By: Mariam El-Haj
For the first time since the Bush Administration, I visited the Texas-Mexico border. I had never seen the border wall with my own eyes. At the Old Hidalgo Pumphouse Museum and World Birding Center, just seven and a half miles south from the McAllen International Airport, there was the border wall. Or at least part of it. The wall that so many in this country didn’t know exists but were so eager to put up.
Due to an international treaty and flood zone requirements, the border wall that currently exists cannot stand along the true border. Instead, many parts of the wall are half of a mile north of the border, closing off several United States residents from the rest of the country. With the placement of the current wall, several Americans are left feeling as if they do not have a home in the United States, nor do they in Mexico.
Additionally, the border wall was implemented for the purpose of “slowing down” immigration across the border, intending to focus on what the country classifies as “illegal immigration.” The wall fails at doing this. When visiting the wall, handprints can be seen up and down the metal barrier. The wall stands approximately twenty feet tall, posing a heavy risk for people who seek to climb it. Although climbing the wall is a difficult and dangerous task, it is being done successfully, which has been evidenced by the homemade ladders found along the border wall during my short hike.
Photo credit: Scott Nicol
The Texas-Mexico border is crossed by people coming from several different countries across central and south America, including Mexico, Honduras, El Salvador and Guatemala (source). For several, obtaining refugee status is their goal and they look to be spotted by border patrol agents, hoping for compassion. For others, the goal is to escape rampant poverty and inhumane bureaucracies, seeking a more fulfilling life.
So what does the border wall do, if it doesn’t really keep people out? One of the current problems with the border wall, without considering the physical location and its current displacement of several Americans, is how it dramatically affects wildlife crossing. The Rio Grande Valley is home to the ocelot, which is finding its way to becoming an endangered species, mostly due to the urbanization of the area. The border wall prevents animals such as this from engaging in their natural migration patterns, causing them to die out.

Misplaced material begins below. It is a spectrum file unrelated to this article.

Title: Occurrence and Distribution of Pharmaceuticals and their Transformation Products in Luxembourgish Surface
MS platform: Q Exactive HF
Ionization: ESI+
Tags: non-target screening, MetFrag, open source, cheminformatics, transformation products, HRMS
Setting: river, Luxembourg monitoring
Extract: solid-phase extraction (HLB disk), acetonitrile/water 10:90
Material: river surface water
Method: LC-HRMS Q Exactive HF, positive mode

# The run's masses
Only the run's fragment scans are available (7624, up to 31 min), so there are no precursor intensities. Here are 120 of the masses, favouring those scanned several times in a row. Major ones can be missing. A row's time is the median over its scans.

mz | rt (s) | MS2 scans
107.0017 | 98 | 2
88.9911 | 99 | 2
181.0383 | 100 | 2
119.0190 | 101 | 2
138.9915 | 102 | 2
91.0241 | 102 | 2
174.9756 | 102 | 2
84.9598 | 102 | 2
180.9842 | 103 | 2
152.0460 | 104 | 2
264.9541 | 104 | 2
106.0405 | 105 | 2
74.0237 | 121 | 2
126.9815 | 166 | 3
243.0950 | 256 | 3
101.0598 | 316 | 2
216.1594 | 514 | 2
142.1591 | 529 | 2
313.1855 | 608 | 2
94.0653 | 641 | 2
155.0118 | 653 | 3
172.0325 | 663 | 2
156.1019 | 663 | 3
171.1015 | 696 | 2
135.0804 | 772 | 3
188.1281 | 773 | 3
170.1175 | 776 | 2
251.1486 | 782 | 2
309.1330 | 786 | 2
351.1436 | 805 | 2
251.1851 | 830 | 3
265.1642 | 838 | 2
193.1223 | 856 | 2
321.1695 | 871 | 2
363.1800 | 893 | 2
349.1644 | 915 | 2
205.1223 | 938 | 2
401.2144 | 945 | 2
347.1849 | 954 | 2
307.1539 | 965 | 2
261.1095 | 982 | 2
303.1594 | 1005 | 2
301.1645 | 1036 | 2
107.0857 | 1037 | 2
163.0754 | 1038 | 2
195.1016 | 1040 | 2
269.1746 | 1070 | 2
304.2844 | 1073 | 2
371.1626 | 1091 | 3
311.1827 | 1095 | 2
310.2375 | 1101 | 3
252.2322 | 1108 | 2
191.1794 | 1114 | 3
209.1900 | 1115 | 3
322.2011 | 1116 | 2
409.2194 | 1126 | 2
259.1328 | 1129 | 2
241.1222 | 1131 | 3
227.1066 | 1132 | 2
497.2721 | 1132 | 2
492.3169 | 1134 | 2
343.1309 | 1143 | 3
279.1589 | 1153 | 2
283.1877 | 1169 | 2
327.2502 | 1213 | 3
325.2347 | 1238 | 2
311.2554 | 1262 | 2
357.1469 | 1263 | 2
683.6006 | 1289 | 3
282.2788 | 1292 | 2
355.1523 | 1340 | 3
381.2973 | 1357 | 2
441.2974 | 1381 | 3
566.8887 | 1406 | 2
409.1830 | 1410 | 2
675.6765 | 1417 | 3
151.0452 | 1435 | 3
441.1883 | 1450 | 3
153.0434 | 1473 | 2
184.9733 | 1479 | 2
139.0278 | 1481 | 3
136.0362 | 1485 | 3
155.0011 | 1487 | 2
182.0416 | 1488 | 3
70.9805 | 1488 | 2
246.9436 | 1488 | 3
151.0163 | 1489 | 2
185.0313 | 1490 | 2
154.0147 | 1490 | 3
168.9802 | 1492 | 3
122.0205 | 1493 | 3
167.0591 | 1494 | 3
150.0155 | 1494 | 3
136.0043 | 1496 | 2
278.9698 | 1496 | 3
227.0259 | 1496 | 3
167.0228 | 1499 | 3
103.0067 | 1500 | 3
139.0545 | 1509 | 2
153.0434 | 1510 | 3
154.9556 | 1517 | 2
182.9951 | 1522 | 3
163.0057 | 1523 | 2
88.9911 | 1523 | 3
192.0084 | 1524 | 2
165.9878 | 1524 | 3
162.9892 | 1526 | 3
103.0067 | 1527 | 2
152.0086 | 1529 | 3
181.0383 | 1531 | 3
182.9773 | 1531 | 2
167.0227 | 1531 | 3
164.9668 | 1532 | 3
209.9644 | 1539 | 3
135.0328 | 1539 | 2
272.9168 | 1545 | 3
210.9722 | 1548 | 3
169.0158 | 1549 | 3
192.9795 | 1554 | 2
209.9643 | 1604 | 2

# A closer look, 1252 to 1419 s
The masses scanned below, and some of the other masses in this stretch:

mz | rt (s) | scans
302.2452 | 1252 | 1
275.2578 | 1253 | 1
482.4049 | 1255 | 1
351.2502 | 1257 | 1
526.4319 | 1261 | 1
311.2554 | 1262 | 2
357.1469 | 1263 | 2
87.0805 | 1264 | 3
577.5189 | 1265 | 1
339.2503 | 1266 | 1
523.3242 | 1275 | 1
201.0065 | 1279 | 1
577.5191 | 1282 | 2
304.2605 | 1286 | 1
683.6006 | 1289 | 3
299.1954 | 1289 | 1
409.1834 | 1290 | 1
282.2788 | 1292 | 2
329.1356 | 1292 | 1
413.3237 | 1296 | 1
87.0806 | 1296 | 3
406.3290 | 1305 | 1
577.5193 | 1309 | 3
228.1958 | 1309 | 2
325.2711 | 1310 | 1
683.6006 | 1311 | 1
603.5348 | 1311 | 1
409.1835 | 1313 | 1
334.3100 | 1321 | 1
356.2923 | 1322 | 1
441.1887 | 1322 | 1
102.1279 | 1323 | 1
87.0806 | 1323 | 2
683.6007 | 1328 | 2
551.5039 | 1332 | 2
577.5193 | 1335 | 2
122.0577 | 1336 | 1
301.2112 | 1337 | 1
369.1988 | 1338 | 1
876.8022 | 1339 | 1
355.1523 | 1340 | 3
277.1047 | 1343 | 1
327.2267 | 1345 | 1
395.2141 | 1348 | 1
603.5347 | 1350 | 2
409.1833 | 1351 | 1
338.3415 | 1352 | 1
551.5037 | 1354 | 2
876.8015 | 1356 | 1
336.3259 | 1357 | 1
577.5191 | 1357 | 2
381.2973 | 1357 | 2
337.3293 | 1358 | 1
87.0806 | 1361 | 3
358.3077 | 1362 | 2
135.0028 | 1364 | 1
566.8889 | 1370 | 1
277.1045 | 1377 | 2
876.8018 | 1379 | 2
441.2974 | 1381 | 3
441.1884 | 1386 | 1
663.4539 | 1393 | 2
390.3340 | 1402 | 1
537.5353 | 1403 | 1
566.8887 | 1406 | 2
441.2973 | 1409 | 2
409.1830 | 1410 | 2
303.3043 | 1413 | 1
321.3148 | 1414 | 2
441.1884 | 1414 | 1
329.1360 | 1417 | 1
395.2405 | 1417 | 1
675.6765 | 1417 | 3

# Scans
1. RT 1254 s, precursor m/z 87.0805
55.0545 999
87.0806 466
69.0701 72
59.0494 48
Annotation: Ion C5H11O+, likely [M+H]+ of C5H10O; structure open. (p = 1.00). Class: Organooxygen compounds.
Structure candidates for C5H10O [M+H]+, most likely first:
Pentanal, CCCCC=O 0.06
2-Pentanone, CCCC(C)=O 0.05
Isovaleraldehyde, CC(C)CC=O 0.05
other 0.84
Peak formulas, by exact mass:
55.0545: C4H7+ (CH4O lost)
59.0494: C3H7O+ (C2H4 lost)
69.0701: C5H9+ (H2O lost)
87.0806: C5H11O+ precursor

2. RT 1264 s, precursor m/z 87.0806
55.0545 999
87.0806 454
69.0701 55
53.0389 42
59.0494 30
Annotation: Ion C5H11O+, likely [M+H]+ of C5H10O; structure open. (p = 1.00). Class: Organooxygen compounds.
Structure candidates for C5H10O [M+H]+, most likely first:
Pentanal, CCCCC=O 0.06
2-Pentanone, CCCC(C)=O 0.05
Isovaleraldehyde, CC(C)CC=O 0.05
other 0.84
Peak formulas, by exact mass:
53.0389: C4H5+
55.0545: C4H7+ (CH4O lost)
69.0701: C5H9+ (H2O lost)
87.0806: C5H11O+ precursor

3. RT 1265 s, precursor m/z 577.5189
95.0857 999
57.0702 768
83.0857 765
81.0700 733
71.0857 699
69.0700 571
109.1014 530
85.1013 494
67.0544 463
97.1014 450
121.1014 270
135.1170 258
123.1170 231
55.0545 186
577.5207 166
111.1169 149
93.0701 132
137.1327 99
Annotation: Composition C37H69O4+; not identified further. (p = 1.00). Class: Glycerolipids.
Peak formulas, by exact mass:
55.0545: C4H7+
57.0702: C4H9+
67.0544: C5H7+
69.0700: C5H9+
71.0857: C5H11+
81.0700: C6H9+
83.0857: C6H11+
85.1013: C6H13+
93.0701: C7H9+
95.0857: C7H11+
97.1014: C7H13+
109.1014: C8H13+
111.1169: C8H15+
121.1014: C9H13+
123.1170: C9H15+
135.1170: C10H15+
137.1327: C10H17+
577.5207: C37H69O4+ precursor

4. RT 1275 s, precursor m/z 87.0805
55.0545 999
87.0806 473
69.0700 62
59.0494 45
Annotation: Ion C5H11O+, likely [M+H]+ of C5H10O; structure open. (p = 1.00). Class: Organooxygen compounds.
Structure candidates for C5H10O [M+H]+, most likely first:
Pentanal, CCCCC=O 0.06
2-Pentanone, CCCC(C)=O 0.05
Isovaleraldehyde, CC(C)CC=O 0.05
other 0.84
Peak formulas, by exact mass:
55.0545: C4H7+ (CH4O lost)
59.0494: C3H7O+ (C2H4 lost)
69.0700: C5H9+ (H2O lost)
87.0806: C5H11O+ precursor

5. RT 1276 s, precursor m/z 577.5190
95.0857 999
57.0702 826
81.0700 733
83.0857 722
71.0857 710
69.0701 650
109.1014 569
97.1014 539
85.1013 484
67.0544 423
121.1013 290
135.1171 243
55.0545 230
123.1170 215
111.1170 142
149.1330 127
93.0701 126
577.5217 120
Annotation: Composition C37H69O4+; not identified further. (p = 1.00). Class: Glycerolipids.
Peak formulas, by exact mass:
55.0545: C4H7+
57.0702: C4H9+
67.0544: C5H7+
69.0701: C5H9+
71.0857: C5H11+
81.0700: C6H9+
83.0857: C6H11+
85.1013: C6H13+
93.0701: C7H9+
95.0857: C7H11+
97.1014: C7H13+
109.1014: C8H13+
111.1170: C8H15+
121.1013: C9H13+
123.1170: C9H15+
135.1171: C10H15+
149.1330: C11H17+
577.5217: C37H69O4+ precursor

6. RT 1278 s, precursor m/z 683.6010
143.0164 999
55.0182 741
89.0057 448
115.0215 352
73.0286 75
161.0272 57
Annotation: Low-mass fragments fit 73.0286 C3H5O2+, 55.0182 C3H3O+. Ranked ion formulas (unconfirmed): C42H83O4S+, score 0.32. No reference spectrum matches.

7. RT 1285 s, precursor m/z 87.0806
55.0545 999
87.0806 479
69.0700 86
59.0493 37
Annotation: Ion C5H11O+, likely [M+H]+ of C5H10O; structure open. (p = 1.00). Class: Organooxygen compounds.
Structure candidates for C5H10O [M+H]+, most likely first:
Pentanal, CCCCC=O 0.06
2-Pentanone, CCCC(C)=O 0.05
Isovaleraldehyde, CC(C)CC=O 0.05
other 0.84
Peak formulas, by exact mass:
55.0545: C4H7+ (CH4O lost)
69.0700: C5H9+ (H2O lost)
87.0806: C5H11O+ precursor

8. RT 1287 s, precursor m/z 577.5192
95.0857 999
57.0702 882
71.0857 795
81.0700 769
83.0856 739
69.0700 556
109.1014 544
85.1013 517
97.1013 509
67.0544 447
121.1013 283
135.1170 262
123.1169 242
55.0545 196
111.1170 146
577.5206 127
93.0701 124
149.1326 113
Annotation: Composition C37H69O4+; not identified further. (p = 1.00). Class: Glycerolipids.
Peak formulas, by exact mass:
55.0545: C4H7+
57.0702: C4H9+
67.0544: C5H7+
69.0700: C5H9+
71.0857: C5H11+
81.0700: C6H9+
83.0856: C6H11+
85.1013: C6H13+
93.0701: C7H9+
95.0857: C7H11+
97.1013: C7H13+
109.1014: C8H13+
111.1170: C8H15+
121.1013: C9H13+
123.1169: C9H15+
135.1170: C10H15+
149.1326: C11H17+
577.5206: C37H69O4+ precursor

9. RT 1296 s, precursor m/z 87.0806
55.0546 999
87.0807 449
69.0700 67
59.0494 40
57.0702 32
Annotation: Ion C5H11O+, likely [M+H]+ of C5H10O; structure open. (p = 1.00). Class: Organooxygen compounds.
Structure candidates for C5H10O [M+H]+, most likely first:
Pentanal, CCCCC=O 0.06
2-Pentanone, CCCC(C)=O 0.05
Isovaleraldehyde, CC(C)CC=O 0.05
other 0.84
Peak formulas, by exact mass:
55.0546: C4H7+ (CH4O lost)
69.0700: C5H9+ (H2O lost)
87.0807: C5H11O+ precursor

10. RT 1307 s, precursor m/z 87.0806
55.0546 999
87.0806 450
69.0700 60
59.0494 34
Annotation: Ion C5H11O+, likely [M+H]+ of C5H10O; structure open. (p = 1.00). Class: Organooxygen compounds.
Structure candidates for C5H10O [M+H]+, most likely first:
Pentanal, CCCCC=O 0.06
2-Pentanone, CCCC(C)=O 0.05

Parts of the wall are made of solid concrete, with an eighteen-foot drop. This poses another heavy problem: flooding. Much of the lower Rio Grande Valley is a flood zone, which poses potentially lethal risks in the case of storms and climate change. The wall will serve as a dam, flooding poorer areas of south Texas and north Mexico, and essentially breaking the treaty set in place. Flooding at this scale will not only cause the displacement of people from their homes, but potentially costing lives.
Photo credit: Mujtaba Naqvi
Despite the wall not working for its intended purpose and negatively affecting the environment, federal lawmakers still want to infuse more money into more walls. Walls that tear apart communities. Walls that dehumanize a group of people and destroy a habitat. Walls that serve no positive purpose. They want to implement more virtual walls, which makes people feel less, rather than more, safe, stripping them of their right to privacy. A wall, whether physical or virtual, that intends to divide the United States from the rest of the world, giving less access to the home of the free, land of the brave. A wall that sends an uninviting message to the rest of the world about what the cost of freedom and bravery is.
Photo credit: Scott Nicol
As we walked along the border, border patrol agents stopped to say hello, make jokes, and casually talk about the wall with a smile on their faces. They had no idea what our purpose of being there was, but they did this because they wanted us to recognize them as human and see that they had goals and accomplishments, something that they have been trained not to see in others.